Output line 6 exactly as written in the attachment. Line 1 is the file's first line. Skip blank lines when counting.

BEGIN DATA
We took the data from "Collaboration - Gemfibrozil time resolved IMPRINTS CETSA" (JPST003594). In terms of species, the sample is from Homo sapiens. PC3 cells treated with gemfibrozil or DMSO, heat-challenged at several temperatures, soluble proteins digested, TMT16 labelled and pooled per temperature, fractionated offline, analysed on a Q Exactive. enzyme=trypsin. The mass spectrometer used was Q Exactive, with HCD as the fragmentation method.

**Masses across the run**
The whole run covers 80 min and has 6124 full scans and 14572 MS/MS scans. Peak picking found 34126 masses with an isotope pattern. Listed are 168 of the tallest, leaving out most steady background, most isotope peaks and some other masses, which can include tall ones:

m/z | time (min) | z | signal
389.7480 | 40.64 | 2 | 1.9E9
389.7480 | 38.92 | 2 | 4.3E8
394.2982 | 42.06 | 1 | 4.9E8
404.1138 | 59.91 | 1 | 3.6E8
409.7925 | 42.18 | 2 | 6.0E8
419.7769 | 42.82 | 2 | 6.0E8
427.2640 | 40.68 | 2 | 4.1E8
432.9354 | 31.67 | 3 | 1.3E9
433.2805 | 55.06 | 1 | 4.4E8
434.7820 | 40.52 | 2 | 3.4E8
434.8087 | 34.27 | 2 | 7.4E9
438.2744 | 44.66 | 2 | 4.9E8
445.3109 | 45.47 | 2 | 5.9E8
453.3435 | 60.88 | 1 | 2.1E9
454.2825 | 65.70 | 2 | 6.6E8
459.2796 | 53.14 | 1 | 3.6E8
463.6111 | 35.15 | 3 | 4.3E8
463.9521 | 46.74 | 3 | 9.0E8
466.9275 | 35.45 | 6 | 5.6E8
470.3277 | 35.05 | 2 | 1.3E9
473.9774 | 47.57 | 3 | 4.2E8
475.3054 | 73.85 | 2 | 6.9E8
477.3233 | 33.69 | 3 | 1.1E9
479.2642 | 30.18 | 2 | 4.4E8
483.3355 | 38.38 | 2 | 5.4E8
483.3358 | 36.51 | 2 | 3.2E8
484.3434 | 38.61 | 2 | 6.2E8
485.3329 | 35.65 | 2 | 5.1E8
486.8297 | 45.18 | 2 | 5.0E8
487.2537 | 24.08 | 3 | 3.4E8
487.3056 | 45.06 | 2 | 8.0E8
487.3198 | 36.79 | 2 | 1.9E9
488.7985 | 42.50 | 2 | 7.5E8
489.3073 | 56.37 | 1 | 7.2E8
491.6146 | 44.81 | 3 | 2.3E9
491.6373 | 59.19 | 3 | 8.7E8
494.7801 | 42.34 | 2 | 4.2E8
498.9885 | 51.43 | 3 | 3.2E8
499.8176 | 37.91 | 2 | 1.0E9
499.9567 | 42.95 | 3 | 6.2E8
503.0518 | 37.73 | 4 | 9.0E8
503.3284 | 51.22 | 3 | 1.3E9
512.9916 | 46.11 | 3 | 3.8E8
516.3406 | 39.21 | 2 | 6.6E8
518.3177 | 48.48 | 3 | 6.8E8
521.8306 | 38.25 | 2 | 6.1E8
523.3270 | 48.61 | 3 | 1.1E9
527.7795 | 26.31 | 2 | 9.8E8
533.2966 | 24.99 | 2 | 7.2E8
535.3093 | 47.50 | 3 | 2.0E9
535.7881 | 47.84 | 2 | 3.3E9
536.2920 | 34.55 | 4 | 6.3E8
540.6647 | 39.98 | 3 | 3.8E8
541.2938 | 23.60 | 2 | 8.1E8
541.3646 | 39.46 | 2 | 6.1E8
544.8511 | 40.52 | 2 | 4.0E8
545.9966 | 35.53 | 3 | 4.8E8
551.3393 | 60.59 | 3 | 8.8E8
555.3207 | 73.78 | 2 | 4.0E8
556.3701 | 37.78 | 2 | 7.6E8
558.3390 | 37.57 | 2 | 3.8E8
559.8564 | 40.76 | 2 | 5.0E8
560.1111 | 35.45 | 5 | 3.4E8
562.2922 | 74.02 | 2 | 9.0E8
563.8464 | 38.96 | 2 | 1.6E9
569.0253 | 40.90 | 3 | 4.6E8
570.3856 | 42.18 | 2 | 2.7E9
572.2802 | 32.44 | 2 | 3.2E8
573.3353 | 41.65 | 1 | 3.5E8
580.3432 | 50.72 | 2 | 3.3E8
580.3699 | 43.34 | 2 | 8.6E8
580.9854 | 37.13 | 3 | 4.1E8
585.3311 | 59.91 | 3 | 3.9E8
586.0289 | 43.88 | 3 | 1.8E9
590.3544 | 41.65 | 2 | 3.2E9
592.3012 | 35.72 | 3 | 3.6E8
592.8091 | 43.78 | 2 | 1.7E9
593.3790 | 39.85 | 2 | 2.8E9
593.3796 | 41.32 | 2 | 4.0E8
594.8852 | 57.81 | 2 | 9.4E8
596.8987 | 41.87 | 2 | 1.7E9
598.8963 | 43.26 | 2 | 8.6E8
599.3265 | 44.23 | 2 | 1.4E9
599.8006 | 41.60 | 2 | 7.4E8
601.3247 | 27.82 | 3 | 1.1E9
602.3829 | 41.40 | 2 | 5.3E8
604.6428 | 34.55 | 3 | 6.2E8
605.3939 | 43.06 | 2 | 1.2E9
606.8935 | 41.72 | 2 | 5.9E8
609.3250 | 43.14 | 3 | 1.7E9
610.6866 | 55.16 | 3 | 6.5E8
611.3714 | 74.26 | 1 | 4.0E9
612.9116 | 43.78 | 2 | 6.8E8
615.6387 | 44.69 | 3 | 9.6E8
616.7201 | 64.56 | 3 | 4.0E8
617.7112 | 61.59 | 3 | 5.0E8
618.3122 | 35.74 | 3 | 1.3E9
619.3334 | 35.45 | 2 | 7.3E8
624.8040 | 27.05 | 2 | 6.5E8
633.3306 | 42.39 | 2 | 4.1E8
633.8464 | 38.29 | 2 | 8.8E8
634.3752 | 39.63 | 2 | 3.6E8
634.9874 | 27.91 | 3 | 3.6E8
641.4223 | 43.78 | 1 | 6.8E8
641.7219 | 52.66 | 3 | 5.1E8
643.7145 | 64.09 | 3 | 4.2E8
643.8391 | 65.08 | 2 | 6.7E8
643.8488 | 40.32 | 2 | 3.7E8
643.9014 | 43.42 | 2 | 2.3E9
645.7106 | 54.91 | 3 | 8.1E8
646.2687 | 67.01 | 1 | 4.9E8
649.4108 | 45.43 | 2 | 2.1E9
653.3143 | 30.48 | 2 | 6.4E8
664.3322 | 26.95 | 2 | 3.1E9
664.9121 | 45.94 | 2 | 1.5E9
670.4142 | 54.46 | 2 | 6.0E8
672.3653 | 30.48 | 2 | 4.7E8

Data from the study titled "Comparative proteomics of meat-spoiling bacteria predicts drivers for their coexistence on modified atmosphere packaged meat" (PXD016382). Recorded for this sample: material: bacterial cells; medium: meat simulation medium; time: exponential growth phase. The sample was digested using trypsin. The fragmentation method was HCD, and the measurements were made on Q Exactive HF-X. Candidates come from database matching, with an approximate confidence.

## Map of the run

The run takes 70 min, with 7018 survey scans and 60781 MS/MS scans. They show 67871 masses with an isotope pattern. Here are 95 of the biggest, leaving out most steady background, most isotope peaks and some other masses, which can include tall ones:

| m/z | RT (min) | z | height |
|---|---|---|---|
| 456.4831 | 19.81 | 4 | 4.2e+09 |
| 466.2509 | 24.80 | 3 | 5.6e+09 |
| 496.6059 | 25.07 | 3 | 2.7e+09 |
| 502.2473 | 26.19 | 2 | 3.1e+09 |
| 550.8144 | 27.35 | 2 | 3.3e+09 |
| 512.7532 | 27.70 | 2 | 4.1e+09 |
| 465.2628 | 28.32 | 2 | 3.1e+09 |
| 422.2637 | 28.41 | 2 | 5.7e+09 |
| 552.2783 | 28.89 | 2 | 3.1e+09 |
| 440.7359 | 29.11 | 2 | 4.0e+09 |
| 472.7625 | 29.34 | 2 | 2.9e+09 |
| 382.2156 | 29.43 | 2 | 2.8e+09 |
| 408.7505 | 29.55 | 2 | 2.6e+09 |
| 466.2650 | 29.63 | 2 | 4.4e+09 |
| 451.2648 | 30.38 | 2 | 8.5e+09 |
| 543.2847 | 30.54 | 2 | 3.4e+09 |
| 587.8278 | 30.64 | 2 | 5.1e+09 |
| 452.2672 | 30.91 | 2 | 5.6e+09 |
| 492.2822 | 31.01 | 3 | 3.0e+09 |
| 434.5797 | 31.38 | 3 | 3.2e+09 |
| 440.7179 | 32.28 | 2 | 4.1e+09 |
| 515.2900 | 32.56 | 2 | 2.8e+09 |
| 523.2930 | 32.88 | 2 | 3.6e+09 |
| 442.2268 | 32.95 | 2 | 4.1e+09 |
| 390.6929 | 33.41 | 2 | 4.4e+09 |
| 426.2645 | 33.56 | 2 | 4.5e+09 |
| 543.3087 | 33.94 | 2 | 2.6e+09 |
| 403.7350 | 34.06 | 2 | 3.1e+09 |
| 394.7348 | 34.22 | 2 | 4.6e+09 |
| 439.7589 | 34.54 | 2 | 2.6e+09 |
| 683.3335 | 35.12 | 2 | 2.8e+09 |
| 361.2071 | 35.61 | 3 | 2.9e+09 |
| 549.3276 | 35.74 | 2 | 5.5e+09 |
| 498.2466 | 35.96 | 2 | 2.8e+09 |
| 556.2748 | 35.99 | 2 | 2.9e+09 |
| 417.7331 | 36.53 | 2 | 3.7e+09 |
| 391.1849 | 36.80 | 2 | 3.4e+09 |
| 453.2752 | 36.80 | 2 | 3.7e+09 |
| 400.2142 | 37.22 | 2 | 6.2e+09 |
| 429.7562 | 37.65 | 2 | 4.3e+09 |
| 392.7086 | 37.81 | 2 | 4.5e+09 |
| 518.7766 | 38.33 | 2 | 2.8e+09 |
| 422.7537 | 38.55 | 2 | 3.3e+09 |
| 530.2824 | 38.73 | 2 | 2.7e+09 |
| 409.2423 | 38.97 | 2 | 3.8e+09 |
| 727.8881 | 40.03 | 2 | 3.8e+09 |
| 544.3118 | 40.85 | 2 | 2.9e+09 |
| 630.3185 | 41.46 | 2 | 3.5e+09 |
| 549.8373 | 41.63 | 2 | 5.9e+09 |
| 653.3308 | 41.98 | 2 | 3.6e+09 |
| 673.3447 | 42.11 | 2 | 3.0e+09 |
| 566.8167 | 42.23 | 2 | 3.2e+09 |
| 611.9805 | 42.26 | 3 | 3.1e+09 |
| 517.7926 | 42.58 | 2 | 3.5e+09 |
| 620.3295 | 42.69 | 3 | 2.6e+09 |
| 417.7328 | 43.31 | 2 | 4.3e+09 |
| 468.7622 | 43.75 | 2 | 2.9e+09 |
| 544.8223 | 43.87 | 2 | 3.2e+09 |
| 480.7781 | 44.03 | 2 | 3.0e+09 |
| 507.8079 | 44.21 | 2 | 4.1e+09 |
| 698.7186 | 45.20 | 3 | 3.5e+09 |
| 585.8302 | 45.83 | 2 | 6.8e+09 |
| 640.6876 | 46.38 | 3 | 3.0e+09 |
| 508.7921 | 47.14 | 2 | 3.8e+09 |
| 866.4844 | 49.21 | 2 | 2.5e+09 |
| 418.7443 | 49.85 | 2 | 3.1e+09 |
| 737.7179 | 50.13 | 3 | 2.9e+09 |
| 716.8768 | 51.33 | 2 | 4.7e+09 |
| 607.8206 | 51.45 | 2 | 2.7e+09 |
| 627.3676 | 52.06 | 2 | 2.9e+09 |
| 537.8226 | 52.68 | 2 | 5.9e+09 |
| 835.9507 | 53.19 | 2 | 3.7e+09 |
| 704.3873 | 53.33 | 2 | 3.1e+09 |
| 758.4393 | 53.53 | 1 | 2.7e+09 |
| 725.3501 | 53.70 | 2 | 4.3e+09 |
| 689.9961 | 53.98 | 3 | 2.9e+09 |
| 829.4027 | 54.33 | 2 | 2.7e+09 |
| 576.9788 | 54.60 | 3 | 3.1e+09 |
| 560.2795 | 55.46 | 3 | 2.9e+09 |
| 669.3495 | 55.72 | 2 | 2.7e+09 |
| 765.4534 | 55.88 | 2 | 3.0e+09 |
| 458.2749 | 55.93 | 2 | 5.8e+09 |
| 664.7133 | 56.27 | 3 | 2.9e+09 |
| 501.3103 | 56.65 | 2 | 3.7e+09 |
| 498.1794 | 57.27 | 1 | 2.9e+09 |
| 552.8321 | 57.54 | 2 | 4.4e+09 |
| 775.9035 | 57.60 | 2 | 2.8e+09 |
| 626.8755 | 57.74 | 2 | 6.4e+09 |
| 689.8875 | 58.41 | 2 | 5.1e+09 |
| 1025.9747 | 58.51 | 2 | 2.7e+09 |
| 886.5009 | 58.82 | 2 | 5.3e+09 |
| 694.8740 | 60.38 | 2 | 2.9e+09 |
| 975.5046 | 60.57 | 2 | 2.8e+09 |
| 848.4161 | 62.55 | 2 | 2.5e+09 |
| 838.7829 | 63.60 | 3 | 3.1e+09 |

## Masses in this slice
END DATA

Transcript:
389.7480 | 38.92 | 2 | 4.3E8